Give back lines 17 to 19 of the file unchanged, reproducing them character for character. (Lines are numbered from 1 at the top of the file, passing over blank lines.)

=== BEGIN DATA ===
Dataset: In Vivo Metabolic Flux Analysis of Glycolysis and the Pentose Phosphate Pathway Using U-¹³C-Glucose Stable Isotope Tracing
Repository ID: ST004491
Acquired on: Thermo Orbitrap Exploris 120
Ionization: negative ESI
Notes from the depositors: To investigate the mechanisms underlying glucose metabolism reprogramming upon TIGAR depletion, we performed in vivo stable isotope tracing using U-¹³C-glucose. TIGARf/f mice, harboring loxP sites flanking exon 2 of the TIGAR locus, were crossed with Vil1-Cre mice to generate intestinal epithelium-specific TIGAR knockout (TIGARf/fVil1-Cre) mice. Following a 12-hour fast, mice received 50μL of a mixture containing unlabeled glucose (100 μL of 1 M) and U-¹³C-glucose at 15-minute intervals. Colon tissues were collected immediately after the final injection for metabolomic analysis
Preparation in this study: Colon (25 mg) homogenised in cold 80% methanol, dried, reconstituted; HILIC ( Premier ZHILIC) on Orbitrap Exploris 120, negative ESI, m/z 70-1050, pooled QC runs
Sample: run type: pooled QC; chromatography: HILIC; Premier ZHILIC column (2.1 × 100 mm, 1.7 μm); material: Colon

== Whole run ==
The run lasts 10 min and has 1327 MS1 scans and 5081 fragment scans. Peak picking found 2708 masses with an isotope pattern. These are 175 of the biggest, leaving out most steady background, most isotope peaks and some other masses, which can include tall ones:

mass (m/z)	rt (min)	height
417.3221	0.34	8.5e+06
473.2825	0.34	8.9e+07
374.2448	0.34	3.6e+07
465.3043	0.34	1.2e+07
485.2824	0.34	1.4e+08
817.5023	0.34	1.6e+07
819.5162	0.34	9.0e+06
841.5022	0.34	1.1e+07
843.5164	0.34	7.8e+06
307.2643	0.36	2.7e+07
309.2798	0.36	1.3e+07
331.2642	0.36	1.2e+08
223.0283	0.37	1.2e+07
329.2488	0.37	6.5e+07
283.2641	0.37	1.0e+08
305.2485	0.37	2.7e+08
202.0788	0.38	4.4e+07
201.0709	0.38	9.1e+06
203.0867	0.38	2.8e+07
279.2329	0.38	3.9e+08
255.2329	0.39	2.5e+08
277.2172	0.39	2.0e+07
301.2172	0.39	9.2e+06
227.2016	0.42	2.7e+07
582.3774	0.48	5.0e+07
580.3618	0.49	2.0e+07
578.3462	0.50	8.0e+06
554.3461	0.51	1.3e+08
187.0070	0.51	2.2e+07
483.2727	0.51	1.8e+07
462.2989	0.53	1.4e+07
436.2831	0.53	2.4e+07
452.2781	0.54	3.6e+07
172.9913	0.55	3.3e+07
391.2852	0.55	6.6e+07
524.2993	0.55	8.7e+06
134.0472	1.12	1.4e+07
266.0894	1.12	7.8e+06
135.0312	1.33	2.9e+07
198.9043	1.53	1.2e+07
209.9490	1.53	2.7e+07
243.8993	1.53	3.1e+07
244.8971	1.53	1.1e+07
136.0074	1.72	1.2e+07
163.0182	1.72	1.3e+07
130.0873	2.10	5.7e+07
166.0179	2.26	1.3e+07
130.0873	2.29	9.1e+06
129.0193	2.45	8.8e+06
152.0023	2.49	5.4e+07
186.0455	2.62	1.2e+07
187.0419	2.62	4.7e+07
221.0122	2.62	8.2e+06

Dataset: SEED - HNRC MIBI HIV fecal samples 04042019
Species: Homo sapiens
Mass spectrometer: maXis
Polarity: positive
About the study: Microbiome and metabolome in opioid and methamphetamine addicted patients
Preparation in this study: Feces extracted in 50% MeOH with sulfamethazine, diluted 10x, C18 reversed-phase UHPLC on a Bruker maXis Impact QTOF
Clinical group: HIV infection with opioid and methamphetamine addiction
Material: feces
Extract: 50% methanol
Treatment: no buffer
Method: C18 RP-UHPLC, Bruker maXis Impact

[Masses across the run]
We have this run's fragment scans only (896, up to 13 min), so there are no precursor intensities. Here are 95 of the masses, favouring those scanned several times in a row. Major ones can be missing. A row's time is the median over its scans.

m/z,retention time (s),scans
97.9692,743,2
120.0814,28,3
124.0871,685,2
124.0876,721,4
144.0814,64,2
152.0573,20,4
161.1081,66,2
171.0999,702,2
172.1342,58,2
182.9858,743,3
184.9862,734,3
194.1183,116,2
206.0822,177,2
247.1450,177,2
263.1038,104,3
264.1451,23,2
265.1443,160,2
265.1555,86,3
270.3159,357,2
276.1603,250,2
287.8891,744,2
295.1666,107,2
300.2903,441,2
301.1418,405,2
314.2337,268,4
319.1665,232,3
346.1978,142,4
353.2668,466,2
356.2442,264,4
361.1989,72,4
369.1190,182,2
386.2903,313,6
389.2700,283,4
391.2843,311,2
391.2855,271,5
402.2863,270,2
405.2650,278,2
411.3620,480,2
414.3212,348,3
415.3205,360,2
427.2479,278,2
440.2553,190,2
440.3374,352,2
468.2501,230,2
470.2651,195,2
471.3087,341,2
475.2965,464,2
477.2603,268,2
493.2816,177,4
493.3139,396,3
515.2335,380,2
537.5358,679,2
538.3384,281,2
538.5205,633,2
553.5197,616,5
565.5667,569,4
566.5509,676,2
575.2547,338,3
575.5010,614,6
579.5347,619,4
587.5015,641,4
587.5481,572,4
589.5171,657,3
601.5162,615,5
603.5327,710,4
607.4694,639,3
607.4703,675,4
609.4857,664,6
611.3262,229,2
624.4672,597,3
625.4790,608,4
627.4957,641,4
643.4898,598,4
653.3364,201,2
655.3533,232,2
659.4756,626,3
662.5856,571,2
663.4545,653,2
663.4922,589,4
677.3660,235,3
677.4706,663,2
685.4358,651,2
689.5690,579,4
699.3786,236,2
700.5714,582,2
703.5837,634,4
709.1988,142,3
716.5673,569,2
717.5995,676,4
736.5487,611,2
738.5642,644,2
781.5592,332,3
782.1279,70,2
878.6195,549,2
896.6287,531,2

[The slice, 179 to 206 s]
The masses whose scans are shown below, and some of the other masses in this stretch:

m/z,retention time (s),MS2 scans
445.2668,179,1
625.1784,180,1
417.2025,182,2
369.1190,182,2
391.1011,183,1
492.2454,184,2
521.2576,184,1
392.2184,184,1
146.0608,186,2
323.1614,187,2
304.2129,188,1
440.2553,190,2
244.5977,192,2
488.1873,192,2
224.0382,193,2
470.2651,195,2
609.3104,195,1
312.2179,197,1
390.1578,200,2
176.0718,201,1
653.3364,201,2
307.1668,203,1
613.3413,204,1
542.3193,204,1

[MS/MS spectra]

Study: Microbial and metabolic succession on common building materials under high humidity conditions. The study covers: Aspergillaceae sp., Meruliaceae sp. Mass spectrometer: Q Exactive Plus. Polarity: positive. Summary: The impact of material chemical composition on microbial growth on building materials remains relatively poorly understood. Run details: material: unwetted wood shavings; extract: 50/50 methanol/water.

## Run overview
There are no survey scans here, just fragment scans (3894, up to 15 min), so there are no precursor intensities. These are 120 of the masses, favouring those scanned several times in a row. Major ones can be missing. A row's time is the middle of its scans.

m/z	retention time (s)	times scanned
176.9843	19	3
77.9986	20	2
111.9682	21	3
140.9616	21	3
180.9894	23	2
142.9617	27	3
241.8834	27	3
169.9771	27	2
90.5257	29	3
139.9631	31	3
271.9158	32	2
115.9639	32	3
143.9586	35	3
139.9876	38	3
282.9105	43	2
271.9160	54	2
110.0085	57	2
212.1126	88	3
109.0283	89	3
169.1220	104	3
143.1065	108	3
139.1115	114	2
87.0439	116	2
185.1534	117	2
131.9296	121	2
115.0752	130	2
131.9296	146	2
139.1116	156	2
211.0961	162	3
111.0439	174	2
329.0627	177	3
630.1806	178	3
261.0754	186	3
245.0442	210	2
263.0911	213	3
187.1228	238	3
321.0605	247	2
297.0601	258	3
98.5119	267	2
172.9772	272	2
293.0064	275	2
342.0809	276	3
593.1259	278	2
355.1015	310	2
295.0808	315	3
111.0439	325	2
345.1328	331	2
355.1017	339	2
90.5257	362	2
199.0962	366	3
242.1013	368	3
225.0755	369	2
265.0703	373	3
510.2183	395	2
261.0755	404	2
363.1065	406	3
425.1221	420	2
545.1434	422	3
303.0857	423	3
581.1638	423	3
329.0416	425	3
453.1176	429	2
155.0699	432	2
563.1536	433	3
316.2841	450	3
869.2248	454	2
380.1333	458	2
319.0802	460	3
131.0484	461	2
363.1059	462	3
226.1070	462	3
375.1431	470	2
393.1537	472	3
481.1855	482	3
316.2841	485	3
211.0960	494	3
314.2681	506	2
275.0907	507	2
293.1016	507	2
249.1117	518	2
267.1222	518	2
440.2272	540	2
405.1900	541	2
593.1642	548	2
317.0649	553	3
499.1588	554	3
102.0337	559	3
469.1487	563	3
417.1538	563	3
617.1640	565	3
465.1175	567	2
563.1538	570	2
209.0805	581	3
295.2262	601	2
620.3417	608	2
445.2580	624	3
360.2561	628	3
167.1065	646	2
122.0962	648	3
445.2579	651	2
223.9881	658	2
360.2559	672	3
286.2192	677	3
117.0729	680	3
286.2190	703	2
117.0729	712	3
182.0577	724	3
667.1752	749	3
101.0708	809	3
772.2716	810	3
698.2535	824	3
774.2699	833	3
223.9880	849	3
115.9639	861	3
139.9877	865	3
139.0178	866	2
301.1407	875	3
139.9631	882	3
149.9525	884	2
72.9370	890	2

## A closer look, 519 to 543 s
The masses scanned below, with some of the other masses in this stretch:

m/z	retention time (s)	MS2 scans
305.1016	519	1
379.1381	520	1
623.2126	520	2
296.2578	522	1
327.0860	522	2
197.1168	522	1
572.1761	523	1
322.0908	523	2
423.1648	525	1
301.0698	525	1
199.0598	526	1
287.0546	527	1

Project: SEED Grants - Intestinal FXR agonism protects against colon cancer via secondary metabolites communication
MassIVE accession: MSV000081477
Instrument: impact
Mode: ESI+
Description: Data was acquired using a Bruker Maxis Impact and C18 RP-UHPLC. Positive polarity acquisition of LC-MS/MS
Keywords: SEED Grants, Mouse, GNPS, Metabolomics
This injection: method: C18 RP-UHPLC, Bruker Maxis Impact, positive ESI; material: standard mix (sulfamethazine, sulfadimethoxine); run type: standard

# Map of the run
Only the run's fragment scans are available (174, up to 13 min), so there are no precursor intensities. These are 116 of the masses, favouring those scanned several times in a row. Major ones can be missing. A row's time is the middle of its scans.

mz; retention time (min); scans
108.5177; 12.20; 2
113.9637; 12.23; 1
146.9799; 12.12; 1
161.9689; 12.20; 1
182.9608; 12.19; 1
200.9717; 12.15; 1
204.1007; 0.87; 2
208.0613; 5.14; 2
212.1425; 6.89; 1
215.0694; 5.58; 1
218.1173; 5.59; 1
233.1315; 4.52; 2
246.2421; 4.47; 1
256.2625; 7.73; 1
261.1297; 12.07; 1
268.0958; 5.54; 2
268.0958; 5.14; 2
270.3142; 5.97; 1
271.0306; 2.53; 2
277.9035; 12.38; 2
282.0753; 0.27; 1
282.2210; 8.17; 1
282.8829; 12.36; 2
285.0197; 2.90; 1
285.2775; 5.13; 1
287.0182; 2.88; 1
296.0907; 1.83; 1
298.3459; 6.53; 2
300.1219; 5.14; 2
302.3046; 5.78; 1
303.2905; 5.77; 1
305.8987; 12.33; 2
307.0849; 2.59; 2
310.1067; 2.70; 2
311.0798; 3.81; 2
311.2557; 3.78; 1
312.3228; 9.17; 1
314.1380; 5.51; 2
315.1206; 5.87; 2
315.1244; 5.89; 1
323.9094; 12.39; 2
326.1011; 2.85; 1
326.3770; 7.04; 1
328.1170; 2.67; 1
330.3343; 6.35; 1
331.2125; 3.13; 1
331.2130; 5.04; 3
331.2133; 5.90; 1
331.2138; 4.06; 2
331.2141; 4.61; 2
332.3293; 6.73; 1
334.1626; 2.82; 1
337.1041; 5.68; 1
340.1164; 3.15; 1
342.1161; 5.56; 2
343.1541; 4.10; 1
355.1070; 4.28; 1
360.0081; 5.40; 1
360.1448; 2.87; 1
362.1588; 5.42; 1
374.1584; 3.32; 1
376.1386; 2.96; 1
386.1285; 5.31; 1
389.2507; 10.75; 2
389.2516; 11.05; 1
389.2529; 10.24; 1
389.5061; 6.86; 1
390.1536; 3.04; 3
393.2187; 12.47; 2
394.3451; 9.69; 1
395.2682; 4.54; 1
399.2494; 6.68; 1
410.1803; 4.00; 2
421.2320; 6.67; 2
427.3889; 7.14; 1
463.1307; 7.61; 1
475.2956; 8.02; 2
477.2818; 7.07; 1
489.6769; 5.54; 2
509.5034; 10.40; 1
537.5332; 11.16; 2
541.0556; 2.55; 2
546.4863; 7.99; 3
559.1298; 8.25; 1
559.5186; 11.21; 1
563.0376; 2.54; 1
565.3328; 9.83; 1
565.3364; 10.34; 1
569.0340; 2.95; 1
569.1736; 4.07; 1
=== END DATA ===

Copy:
819.5162	0.34	9.0e+06
841.5022	0.34	1.1e+07
843.5164	0.34	7.8e+06